Relevance of HIV infection to osteoblast-T cell crosstalk
Harris, Ariana Darcy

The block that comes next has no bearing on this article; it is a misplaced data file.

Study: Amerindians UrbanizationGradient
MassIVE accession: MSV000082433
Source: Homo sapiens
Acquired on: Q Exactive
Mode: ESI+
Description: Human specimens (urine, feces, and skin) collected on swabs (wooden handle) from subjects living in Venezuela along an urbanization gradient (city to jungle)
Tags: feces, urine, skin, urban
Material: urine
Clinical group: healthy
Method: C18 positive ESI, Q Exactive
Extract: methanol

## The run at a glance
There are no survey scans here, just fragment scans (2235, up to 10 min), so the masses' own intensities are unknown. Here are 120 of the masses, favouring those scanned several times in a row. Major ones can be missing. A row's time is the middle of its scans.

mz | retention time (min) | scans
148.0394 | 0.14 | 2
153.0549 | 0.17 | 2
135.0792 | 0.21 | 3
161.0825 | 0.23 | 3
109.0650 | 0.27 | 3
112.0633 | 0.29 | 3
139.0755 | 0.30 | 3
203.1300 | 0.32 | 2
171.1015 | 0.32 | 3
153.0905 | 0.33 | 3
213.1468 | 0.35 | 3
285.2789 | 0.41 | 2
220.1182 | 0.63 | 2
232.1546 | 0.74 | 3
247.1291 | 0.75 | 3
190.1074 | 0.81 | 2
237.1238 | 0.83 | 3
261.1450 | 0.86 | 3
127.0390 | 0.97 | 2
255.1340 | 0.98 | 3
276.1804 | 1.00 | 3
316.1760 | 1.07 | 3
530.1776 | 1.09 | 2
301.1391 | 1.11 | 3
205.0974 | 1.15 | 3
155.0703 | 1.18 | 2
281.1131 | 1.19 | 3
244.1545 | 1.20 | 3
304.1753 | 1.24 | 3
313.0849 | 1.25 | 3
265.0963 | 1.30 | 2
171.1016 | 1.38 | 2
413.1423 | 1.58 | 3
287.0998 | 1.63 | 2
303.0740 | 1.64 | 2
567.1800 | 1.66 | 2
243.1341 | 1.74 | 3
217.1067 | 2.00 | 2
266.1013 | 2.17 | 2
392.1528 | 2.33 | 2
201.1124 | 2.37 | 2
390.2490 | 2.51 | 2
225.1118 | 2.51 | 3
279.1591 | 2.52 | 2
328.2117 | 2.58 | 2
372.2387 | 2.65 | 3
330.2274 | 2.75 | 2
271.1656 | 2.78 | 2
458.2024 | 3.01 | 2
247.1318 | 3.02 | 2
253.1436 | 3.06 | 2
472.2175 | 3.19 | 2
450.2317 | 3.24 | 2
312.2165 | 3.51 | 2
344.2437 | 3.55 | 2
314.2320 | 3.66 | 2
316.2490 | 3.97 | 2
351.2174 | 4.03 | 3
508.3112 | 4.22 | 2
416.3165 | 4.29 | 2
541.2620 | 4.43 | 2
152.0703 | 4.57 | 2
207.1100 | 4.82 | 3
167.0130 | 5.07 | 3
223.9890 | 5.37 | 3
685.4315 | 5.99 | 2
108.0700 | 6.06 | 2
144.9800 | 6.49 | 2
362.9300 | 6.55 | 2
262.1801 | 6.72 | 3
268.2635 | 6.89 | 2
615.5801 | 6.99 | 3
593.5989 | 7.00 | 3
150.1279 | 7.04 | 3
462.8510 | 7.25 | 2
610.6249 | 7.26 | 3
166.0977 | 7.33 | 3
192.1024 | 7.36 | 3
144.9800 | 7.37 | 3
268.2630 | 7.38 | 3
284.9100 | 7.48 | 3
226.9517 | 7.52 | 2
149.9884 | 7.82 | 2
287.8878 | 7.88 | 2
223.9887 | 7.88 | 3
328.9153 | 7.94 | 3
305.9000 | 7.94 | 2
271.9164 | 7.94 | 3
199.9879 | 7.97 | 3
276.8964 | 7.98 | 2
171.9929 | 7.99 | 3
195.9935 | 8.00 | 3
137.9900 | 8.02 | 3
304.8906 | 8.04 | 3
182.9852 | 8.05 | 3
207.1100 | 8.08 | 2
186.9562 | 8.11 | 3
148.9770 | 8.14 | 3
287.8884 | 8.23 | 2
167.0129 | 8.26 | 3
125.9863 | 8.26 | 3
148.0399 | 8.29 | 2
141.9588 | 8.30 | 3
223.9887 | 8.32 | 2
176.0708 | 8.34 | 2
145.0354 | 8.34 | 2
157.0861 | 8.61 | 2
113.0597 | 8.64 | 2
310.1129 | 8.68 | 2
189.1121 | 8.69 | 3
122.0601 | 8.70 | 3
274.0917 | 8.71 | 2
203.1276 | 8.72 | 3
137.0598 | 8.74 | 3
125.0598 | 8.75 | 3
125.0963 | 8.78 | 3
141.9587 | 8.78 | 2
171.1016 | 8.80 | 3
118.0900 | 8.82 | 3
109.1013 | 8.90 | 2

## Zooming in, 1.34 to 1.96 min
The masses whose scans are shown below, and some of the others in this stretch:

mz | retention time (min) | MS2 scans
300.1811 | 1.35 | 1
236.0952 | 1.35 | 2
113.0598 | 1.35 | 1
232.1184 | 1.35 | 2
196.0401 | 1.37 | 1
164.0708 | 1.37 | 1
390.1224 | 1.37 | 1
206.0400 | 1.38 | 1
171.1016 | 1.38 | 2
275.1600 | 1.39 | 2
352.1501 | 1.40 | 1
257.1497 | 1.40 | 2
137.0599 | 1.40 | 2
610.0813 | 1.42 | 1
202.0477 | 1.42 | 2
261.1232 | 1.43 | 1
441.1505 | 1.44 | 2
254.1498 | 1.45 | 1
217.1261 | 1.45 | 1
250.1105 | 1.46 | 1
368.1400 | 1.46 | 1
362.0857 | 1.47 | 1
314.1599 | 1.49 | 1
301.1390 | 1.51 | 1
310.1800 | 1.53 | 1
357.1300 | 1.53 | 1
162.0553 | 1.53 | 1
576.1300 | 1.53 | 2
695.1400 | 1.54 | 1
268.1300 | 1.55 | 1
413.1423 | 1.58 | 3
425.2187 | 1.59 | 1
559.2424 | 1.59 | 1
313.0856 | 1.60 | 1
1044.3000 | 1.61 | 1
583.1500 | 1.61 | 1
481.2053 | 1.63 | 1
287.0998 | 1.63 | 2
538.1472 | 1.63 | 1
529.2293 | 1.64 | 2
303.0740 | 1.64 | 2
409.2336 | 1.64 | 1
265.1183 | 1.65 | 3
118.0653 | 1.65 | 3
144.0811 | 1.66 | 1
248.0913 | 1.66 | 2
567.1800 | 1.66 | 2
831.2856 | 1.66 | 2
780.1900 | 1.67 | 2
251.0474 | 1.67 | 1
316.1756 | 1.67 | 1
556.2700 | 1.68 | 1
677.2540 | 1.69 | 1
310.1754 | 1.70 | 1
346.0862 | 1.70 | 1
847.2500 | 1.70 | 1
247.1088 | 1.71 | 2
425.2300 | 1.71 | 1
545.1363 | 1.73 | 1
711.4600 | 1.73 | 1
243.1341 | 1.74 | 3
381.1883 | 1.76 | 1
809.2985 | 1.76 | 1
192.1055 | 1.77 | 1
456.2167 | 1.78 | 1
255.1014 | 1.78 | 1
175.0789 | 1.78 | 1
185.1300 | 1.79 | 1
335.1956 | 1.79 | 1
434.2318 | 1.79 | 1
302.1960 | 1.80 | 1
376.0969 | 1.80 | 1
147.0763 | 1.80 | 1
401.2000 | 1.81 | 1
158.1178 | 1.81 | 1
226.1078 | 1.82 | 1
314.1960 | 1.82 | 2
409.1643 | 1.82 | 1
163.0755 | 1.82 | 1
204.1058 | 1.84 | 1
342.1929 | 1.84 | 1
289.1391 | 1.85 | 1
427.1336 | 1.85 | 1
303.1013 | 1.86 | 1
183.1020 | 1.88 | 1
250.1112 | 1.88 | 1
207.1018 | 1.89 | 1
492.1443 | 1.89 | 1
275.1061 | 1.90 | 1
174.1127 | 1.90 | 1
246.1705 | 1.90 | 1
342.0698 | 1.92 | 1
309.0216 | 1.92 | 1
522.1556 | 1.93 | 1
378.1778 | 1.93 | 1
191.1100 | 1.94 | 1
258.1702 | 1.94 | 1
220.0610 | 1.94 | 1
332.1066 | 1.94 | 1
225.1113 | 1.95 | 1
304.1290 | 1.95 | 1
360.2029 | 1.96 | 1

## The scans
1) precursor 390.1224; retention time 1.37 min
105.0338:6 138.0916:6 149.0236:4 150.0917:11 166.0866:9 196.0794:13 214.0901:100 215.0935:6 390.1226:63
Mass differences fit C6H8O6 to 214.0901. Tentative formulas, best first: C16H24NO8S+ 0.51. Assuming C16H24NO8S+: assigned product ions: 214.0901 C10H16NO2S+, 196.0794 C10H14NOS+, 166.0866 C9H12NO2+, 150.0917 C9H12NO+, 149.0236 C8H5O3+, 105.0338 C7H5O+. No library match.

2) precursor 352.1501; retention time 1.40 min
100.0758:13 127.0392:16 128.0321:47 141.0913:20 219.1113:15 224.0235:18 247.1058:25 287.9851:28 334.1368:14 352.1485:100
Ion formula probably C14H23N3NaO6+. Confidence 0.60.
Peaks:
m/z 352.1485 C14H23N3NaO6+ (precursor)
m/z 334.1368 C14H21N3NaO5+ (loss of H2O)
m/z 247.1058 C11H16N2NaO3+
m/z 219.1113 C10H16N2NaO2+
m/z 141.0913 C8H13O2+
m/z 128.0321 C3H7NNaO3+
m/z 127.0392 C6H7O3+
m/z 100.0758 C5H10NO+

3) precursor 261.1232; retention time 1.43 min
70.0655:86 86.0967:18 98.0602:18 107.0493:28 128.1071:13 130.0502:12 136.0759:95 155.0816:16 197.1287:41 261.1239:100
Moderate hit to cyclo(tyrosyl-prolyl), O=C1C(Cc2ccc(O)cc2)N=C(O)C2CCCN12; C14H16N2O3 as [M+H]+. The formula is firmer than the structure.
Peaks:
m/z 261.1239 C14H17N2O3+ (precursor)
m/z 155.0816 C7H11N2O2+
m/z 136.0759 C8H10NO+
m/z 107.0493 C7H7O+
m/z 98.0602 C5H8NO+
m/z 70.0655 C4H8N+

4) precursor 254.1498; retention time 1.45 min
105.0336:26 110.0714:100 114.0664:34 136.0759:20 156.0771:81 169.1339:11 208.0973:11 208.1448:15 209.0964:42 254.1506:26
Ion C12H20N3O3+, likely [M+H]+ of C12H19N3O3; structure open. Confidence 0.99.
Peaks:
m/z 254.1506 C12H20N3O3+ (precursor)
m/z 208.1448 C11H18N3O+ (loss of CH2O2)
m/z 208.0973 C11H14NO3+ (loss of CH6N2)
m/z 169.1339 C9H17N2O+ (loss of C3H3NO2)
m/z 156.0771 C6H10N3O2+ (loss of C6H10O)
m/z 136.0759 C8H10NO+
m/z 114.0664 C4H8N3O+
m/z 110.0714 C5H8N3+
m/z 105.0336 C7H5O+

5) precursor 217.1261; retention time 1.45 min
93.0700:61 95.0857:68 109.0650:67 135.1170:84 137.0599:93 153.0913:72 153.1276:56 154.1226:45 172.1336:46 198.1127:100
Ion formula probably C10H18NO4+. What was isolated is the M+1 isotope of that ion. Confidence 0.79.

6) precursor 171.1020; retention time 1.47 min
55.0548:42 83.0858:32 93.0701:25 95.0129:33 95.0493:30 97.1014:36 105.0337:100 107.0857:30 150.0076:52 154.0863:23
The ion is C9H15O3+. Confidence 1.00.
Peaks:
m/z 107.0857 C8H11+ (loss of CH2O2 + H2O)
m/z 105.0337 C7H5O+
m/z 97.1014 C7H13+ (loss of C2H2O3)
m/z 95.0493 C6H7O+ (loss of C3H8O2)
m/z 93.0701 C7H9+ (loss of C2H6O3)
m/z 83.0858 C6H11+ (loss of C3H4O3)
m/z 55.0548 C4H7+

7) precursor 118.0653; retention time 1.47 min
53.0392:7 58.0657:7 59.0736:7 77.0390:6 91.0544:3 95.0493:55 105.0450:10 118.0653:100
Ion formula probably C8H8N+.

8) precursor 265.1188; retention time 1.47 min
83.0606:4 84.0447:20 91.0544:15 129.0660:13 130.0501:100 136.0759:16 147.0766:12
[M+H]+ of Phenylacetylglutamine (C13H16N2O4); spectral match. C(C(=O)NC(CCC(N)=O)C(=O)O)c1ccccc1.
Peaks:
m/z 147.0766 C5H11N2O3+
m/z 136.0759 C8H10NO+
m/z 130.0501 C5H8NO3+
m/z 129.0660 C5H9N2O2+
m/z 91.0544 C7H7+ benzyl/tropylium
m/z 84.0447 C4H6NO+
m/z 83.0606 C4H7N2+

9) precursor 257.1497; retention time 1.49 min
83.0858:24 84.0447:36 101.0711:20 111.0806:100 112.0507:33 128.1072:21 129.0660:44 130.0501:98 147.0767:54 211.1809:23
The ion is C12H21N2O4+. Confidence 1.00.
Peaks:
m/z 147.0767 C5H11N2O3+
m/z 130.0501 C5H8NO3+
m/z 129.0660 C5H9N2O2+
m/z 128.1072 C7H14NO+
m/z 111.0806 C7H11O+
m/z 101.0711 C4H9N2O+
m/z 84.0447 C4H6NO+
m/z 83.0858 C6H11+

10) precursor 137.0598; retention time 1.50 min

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With the development of Highly Active Anti-Retroviral Therapy (HAART), Human Immunodeficiency Virus (HIV) infection has evolved from a fatal disease to a chronic condition with increased risk for non-infectious comorbidities, including reduced bone density. Bone density is maintained through the coupled activities of osteoblast matrix deposition and osteoclast resorption; while uncoupling this process can result in bone loss and increased fracture risk. CD4+ T cells are critical in regulating the activity of these cells. Relevant to this thesis, studies have shown that HAART treated patients experience higher levels of immune activation; possibly contributing to the observed bone loss. If osteoimmune dysregulation does occur, there is a need to develop therapeutics that target this process, especially in the context of HIV infection. To evaluate osteoblast differentiation, we developed a high-throughput screening method to identify osteo-regulatory compounds. By screening over 5,000 compounds, we identified 18 that robustly induced osteoblast differentiation, using a mouse mesenchymal stem cell. We validated two of these compounds, rapamycin and FK-506, which are known immunosuppressants. Secondly, we addressed the role of activated CD4+T cells and HIV-infected T cells in osteogenesis. We found that supernatants from activated T cells potently inhibit osteoblast differentiation. However, when osteoblasts were co-cultured with HIV-infected T cells, differentiation was inhibited regardless of activation status, suggesting intrinsic differences between HIV infected and uninfected T cells. Finally, to prevent the inhibition of osteogenesis by activated T cells, we evaluated rapamycin, our pro-osteogenic and T cell activation antagonist, as well as the novel compound JQ1, an inflammatory inhibitor that targets bromodomain-containing proteins. Both rapamycin and JQ1 efficiently blocked the cytotoxic effects of supernatants from non-infected activated T cells on osteoblasts, whereas only rapamycin prevented inhibition in the co-culture model. In contrast, neither rapamycin nor JQ1 were able to prevent inhibition by HIV infected, activated T cells. This suggests that HIV exacerbates the negative effects of T cell activation on osteoblastogenesis. These data support a mechanism for HIV infection and T cell activation mediating bone loss.